The Delhi High Court has refused to interfere with the Centre’s decision reducing allowances of Air India pilots on account of the COVID-19 pandemic in 2020, saying the pilots, who were taking home lakhs of rupees in spite of the cut when many others in the country had lost their livelihood, cannot claim victimisation.
A division bench of Chief Justice Satish Chandra Sharma and Justice Subramonium Prasad took judicial notice of the complete lockdown in 2020, when all aviation operations were suspended, as well as the fact that pilots across various airlines lost their jobs but Air India ensured there were no lay-offs.
Dismissing an appeal by Executive Pilots Association against a single bench order rejecting its plea assailing the reduction, the bench remarked, “The fact that a pilot even without the allowance takes home a pay package of Rs 6 to 7 lakh as compared to many other people in the country who lost their entire livelihood during the pandemic cannot raise a grouse that they have been victims of reduction in pay and allowances.”
The appellant had challenged before the single judge several orders issued by the aviation ministry in 2020 directing salary cuts of employees of then the government-owned Air India.
The court observed the decision by the authorities for “proportionate reduction of the allowances across the board” was not arbitrary and it was taken to secure the livelihood of its employees during “an unprecedented situation”.
“The lockdown measures have equally impacted the employees and the employers. All industries or establishments are of a different nature and financial capacity and while some may bear the financial burden of payment of wages etc., the others may not be able to do so equally. A balance has to be struck between two competitive claims as survival of the company was of paramount importance,” the court said in its order passed on July 3.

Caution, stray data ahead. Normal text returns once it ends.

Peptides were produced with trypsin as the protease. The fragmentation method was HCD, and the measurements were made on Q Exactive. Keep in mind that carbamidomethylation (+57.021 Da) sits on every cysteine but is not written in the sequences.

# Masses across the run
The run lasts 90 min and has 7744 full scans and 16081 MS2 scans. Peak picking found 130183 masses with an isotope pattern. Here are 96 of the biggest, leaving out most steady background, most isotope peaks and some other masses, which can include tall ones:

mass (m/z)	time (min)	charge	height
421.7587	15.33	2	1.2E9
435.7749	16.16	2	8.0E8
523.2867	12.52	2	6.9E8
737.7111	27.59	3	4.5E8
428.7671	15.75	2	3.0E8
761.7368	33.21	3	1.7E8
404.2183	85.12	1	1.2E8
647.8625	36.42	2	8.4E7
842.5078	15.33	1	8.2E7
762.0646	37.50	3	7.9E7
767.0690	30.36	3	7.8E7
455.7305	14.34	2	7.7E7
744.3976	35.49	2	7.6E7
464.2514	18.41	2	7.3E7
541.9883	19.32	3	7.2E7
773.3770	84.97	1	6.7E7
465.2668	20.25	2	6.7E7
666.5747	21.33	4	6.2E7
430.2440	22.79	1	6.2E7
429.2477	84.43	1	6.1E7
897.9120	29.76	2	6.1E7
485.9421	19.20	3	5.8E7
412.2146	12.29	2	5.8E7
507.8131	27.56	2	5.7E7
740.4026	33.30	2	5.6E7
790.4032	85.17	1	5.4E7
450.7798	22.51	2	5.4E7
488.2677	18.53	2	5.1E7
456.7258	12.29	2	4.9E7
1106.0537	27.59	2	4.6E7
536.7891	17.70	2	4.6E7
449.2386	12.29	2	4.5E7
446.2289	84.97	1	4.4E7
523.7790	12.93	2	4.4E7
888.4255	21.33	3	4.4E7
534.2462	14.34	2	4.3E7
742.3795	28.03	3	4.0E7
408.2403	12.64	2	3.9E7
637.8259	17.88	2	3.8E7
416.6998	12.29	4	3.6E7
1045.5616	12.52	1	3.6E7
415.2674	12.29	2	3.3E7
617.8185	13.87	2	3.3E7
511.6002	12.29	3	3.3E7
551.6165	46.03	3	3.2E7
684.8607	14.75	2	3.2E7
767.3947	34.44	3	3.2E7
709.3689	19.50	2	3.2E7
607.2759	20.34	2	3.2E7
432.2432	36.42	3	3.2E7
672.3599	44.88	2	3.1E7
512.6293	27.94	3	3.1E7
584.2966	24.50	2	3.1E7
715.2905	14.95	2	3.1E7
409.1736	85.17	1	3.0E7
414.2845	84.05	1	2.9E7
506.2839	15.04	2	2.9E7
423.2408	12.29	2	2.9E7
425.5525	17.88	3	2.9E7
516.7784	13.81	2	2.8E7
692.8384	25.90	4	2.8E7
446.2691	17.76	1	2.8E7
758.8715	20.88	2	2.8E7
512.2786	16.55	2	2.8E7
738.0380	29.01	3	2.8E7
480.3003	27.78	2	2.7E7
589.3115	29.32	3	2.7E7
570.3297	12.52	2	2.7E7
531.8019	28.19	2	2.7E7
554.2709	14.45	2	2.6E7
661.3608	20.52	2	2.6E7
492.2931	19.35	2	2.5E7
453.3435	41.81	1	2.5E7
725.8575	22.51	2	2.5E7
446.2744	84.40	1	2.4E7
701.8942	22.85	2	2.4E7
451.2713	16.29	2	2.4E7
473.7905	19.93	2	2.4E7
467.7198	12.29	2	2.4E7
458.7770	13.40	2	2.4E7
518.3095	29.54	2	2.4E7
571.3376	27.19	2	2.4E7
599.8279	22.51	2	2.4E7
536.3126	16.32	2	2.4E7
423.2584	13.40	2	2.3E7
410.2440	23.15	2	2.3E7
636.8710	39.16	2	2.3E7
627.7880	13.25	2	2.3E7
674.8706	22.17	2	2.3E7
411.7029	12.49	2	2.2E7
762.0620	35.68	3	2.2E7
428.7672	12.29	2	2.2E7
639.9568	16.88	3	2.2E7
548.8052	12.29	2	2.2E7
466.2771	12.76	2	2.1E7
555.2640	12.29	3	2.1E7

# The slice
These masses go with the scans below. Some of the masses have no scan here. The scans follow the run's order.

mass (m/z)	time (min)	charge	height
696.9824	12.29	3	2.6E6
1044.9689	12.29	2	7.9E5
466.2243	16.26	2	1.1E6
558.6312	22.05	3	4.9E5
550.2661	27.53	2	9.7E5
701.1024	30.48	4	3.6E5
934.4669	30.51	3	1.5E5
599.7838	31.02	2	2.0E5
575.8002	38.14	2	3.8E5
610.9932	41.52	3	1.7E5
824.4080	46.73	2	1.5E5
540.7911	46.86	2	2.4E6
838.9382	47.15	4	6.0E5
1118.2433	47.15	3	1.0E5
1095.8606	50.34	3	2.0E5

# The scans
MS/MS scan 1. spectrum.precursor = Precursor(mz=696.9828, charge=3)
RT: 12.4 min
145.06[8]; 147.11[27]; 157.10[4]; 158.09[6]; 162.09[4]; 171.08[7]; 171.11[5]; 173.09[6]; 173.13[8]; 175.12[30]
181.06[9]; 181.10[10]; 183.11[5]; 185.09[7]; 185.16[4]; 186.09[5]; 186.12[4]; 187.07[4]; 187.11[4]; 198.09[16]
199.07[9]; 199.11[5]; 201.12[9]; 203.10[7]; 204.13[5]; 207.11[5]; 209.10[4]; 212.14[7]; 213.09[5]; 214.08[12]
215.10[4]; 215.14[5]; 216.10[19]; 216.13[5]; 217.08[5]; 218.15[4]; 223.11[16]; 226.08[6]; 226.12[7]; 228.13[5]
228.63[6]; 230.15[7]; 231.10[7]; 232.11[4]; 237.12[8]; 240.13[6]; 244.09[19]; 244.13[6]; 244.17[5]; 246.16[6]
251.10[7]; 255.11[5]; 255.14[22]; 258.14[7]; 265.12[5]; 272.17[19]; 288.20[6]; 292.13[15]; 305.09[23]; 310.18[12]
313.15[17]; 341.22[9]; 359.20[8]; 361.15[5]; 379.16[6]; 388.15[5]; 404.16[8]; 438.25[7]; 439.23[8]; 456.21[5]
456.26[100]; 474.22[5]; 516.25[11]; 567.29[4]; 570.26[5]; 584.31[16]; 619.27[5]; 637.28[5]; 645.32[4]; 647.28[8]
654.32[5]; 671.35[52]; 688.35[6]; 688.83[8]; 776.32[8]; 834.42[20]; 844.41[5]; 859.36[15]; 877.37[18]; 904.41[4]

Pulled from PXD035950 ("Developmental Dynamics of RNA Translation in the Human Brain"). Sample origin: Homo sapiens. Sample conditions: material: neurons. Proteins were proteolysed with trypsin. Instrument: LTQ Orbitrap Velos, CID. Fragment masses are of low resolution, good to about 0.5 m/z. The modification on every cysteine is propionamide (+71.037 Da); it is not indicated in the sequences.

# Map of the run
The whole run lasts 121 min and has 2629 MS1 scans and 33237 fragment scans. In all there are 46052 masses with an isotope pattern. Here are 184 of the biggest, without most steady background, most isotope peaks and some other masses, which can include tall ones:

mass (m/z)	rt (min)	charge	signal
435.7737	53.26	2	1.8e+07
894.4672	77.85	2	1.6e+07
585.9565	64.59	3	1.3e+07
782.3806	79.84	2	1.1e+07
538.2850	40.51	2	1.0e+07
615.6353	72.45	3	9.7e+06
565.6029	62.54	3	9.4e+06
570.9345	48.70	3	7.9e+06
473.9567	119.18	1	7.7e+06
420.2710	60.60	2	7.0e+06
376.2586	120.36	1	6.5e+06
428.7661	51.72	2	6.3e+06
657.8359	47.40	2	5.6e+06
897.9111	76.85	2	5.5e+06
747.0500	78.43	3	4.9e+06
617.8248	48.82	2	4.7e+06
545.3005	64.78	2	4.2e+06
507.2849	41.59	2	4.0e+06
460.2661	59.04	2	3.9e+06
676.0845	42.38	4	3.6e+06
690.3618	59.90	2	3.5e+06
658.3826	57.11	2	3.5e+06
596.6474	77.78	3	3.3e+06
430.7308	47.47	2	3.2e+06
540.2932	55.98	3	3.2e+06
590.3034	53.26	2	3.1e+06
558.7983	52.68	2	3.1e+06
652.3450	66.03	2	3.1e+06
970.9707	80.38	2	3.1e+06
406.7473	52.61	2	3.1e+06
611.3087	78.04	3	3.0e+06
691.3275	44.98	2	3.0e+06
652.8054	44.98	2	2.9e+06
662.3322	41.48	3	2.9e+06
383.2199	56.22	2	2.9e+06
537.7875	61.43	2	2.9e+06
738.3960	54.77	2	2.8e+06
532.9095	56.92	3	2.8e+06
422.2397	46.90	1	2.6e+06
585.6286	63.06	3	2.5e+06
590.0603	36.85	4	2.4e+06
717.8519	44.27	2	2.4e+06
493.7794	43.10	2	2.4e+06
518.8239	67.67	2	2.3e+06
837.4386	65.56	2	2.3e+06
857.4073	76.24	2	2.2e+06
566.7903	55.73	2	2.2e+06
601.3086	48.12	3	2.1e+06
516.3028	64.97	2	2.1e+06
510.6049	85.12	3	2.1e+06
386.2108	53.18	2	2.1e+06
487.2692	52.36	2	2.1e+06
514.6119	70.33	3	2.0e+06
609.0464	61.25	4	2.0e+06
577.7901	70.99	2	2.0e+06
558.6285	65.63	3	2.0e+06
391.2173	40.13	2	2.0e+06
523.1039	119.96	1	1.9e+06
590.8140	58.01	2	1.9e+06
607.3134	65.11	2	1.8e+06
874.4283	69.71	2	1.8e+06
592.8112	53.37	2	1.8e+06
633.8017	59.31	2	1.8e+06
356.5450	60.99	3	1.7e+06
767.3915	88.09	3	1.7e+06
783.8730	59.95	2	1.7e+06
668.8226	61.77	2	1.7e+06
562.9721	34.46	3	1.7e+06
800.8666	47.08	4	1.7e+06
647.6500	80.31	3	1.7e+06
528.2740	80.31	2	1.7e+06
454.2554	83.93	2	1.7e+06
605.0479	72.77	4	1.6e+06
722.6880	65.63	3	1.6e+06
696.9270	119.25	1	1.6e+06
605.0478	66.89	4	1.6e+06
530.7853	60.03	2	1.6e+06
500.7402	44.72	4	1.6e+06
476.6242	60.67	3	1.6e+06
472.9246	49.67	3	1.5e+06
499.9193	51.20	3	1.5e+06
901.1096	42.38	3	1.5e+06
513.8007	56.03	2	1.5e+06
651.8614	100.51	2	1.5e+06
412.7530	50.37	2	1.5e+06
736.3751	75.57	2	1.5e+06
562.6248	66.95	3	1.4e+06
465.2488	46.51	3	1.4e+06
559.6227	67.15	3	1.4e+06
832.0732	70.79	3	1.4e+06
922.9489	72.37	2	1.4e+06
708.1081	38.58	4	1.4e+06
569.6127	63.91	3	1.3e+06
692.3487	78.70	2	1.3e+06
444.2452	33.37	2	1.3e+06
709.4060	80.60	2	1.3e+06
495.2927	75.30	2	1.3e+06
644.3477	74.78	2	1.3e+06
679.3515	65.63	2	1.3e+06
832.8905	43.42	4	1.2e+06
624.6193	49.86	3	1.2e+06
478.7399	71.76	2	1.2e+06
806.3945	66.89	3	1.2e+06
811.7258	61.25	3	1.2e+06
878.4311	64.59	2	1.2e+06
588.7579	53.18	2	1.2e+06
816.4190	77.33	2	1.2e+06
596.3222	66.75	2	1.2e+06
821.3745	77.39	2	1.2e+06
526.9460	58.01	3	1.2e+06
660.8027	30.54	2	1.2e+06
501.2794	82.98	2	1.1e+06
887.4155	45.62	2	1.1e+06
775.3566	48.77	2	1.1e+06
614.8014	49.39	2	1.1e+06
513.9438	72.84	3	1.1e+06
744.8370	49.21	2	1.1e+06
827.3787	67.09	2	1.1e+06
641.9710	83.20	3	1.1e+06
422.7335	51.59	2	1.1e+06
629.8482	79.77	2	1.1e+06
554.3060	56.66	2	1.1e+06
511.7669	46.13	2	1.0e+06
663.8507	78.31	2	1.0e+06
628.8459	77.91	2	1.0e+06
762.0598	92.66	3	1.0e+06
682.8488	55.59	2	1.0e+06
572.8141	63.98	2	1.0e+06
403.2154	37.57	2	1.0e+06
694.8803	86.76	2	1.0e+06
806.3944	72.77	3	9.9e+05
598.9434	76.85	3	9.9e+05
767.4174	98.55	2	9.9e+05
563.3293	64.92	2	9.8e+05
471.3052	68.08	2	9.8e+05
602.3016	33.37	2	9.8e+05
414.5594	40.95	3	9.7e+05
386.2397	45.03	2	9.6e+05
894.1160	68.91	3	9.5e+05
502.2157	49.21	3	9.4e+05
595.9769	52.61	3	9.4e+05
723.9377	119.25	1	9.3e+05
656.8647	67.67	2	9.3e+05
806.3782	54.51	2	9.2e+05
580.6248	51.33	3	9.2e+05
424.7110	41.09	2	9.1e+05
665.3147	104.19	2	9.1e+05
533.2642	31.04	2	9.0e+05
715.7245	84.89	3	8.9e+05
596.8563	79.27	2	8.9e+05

“This court has to take judicial notice of the fact that many pilots across various airlines have lost their jobs but Air India ensured that there are no lay offs…The cut was across the board for pilots who were flying and those who were not flying in the Vande Bharat Mission,” it added.
The court noted that Air India was in a cash deficit of more than Rs 250 crore, and any decision taken by the government at that time was purely a policy decision to keep the airline afloat.
Observing that “courts do not run governments”, the bench said it is not within its ambit to “interfere with the impugned Office Orders passed by the Respondents during the Covid-19 pandemic, as the pandemic was an unprecedented situation”.
It is not for the court to don a cloak of executive and decide upon merits of a policy designed by experts in the sector, it said.
The Executive Pilots Association had contended before the single judge that instead of rewarding its member pilots for their courage and role in Vande Bharat Missions, for which they were lauded by the aviation minister, their allowances and flying hours were being reduced.
Vande Bharat Missions were launched to bring back Indians stranded abroad due to COVID-19 restrictions. The allowances which were reduced were flying allowances, executive flying allowances, special pay, wide-body allowance, domestic layover allowance and high-altitude allowance, among others, all of which exclusively affect pilots, the petition had said.
In the order passed on February 7, 2022, the single judge had said no case of discrimination was made out and “rather there is a justifiable ground in reducing the allowances in the manner they have done for the pilots and engineers”.